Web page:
Tuesday 7 October 2014

Read this before voting for the national bird!

I am disappointed, nay seething! I have just read my copy of Birdwatching Magazine an enjoyable read as ever, but I noted that Lapwing is not even in the top 20 birds selected for the national bird vote! What is the matter with you people? Do you just tick off the first bird that comes to your head? I can see why robin may be up there in the voting, it is a charming enough bird but the fantastic Lapwing has come behind pheasant which is introduced for people to shoot and migrants such as the swallow that spend the majority of their time outside the country!!!

This is a more important decision than people think. It will reflect on how we see our countryside! I am prepared to concede defeat to the robin, that is understandable but do we want people to think that we prize a bird from Asia that is here purely to be killed more than our own Lapwing which is steeped in our culture? Surely not!

Uncharacteristically I have been tweeting a bit lately, not that anyone really noticed, (thanks to those that did) and I have been expressing my opinion that Lapwing should be our national bird. I have mentioned in a recent blog some of the reasons, quoting Emily Brontë and mentioning the likes of Clare, Shakespeare, Green, Shelley and Jonson and you can add to that Chaucer, Gower and Caxton demonstrating the presence of this bird all over our most prestigious British literature.

I have mentioned the colour of its back being the same as a colour with the word British in it; British racing green, this bird is so British is oozes Britishness.

We nearly lost this bird, back at the beginning of last century, but, proving that the government can create legislation just for the sake of saving a bird and not linking it to growth and wealth (present politicians take note), the Lapwing has its own act of Parliament The 1926 Lapwing Act which saved this lovely bird. As with all human activity over harvesting and greed nearly did for it, but this act, overnight, made collecting its eggs illegal.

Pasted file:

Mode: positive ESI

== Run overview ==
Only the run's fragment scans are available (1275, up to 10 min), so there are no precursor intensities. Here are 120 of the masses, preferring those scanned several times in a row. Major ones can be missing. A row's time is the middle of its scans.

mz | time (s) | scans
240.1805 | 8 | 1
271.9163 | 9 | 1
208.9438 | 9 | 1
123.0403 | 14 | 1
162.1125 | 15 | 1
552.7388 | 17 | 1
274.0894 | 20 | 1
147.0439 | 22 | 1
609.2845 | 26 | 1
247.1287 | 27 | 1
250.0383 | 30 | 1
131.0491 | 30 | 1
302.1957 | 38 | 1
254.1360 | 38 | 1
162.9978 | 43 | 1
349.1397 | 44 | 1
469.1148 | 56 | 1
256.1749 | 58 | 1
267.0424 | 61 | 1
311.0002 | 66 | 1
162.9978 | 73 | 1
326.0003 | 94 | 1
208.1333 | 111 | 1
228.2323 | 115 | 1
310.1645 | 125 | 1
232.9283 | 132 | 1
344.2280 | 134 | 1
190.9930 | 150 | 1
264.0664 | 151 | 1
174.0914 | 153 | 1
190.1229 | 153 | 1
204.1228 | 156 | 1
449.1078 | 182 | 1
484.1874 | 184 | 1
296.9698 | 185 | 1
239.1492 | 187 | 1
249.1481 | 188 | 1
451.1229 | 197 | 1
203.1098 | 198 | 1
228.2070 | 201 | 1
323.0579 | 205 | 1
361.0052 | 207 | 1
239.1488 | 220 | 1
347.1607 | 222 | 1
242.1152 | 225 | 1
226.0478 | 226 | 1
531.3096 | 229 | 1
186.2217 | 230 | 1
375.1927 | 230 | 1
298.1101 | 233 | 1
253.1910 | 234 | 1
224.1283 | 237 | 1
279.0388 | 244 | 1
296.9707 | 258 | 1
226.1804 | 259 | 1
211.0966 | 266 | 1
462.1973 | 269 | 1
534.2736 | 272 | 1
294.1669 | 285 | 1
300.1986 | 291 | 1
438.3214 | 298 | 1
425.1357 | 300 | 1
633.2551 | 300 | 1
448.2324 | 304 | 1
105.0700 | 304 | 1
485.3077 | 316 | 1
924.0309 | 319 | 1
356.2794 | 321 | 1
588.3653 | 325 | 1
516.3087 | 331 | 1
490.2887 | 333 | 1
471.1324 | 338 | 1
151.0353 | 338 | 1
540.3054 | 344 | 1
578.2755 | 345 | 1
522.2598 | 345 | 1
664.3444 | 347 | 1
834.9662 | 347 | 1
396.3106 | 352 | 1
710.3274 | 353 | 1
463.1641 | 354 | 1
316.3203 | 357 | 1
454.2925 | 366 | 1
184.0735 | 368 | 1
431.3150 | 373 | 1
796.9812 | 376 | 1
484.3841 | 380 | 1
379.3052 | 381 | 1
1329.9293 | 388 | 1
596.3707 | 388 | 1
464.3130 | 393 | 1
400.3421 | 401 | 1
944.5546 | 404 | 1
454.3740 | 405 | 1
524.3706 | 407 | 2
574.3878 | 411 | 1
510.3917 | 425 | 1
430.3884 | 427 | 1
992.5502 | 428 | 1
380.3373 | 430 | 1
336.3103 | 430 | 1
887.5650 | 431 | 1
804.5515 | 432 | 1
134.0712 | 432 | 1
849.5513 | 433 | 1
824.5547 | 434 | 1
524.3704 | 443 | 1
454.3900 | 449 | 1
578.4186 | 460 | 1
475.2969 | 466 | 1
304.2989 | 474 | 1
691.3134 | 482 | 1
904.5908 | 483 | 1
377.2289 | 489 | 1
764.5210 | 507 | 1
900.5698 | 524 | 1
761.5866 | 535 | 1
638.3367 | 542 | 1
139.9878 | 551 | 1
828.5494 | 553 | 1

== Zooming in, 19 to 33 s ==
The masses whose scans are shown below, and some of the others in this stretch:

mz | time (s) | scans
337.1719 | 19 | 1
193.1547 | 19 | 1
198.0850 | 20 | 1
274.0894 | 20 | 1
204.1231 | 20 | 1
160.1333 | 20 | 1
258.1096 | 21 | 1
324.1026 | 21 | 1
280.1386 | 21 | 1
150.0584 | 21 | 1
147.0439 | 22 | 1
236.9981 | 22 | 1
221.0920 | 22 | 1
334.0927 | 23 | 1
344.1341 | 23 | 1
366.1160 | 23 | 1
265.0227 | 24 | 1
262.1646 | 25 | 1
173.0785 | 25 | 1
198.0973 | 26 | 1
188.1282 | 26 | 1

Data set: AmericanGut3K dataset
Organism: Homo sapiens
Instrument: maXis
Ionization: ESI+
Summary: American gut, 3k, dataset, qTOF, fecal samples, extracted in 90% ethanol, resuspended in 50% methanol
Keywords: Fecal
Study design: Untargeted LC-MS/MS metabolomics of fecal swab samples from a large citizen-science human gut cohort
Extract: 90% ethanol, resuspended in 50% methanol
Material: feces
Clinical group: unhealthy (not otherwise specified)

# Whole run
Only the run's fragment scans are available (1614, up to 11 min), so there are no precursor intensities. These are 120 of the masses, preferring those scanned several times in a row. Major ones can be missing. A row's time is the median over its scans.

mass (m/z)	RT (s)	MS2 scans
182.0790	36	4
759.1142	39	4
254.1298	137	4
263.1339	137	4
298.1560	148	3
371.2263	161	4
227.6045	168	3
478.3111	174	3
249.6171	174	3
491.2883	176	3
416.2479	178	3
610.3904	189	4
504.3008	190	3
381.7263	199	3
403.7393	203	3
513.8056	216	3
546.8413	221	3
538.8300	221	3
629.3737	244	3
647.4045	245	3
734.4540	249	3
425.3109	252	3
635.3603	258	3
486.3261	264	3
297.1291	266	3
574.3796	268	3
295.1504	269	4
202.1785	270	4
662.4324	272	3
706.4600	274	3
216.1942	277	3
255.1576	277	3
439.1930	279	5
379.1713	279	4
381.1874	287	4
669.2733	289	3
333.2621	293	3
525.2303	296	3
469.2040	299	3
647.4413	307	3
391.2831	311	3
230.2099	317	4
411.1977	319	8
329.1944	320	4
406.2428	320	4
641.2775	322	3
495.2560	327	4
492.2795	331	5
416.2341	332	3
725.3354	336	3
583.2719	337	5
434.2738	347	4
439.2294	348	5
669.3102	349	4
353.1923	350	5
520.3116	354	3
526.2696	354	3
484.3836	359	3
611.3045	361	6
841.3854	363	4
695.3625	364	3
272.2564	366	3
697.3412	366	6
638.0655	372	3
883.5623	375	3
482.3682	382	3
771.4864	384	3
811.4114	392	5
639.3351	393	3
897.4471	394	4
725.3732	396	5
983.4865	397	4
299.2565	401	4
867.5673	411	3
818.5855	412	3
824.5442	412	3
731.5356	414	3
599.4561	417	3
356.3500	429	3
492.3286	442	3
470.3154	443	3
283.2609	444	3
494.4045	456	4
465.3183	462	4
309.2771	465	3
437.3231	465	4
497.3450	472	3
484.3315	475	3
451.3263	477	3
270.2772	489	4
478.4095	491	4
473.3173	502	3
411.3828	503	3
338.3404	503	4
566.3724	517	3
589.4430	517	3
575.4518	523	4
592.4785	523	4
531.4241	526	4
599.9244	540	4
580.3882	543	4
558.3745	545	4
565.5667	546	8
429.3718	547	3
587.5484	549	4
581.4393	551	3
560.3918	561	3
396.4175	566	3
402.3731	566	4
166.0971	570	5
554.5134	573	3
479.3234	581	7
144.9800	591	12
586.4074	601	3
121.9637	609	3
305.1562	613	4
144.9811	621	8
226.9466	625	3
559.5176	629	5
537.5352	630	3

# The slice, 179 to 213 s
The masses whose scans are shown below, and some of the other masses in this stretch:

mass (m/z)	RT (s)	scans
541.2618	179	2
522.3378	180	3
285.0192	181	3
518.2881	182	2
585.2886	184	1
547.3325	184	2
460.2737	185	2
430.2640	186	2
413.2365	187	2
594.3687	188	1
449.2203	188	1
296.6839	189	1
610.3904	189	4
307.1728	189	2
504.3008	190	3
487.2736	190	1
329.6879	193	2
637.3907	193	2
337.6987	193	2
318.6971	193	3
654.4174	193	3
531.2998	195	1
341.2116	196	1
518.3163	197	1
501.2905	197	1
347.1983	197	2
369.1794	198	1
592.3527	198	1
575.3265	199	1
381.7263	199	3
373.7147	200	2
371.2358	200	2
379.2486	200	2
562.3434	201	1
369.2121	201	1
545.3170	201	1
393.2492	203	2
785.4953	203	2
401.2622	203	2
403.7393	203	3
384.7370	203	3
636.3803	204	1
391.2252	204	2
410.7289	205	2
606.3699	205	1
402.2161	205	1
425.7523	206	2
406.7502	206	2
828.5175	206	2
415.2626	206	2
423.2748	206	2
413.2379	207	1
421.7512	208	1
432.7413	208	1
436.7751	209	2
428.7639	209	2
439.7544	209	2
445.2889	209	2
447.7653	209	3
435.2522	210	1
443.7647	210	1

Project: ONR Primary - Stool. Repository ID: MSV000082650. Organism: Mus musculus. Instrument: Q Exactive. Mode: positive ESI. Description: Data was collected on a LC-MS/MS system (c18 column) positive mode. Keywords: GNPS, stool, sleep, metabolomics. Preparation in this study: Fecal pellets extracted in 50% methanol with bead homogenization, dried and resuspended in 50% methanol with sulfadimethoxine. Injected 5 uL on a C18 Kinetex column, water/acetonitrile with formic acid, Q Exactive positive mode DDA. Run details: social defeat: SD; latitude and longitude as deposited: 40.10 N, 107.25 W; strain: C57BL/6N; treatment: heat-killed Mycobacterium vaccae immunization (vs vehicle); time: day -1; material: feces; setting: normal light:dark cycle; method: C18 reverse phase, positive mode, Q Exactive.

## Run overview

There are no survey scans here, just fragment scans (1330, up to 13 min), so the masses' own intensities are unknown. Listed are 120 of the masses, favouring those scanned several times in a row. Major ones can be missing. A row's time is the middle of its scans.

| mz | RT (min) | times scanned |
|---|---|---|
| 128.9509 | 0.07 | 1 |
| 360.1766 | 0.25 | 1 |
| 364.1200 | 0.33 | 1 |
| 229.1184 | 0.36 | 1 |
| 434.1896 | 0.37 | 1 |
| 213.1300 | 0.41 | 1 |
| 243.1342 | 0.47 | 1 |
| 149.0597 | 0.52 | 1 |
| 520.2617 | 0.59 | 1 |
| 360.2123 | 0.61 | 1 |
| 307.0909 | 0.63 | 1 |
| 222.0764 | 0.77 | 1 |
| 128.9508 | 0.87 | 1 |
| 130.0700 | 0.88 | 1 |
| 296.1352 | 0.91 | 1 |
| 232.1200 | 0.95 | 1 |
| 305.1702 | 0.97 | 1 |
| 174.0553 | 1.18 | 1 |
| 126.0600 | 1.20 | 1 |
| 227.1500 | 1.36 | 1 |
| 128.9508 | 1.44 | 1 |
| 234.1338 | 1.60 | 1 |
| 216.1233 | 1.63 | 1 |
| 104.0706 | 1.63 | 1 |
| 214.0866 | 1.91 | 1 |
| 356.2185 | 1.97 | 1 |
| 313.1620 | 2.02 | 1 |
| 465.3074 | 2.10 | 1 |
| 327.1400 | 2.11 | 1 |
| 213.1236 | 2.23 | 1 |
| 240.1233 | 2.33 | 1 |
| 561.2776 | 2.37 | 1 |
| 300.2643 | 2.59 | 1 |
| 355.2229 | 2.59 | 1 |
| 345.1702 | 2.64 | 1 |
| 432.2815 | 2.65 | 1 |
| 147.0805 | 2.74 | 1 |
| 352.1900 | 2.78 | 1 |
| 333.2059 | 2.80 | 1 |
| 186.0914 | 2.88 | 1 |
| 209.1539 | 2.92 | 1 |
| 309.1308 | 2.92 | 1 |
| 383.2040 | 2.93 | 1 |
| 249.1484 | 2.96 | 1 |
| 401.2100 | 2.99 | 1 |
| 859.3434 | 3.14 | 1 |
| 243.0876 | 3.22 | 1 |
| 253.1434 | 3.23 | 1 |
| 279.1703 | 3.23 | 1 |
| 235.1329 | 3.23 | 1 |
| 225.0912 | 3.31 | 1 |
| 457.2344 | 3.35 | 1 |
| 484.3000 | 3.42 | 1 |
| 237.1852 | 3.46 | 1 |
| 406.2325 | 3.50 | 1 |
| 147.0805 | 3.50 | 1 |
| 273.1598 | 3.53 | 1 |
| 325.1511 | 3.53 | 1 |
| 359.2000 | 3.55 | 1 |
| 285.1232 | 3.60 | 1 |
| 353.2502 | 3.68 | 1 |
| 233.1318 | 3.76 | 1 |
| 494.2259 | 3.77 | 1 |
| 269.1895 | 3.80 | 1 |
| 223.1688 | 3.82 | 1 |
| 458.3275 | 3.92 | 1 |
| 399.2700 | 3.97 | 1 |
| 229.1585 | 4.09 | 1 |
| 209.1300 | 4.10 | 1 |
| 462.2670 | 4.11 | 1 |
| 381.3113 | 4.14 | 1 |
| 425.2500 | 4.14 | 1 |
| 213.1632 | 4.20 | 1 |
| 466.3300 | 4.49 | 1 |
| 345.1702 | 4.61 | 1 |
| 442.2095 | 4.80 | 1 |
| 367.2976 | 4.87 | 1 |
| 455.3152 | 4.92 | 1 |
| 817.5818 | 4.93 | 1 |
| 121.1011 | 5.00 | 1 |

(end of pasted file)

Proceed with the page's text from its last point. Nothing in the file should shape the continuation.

But there is more to this. Ever wondered why we celebrate Easter with eggs? Next time you eat an Easter egg, or even see one if you don't eat them, you should immediately be reminded of the Lapwing, for it is this bounty (as the ancestors saw it) around the time of Easter when Lapwings are laying their eggs for all to plunder that led to the tradition of your Easter eggs.

If you are a secular Brit you can also take heart that it was the pagans that thought that the common hare laid eggs, due to its sharing fields with Lapwings which would lay their eggs in the ready-made nest created by the hare's form (the scrape it creates to hide in). The pagans believed that the hare was laying eggs, hence The Easter Bunny! Next time you eat (or see) a chocolate bunny at Easter, think of the Lapwing for without this bird it would not exist.

The Lapwing too has more vernacular names than any other that are still in use and just as many that have fallen from use according to Birds Britannica where Mark Cocker says of the Lapwing "Few birds have created as large a cultural legacy in Britain as the most beautiful of our plovers." He also goes on to point out that many place names throughout the country refer to Lapwings, such as Pyewipe near Grimsby.

This plethora of local and vernacular names tells us that this bird is thoroughly steeped in local cultures across the land, so why, oh why, is this bird being over looked?

We nearly lost this bird, but we got it back and now we are losing it again and it seems that no-one even seems to have noticed.

The Lapwing is known as "the farmers friend" due to its food choice being those nasty bugs and creepy crawlies that farmers hate so much that munch on their crops and their roots, and yet ironically it is the farmers that have caused this recent downturn in the bird's fortunes, some friend the farmers turned out to be! (I should point out that I realise this does not apply to all farmers, in fairness some work very hard to preserve wildlife on their land and to them I say; thank you.)

Remember, as with the Scottish referendum, this is something that you will vote on that will be long lasting, not just this week or next week or next year or for the next parliament. This is our national bird we are talking about, what we choose reflects on our attitude towards wildlife, don't just tick off the first bird you think of or see, think about the rich tradition and culture that this country has and look for a bird that reflects that, and in the Lapwing you will find that bird.

Lapwing for National Bird!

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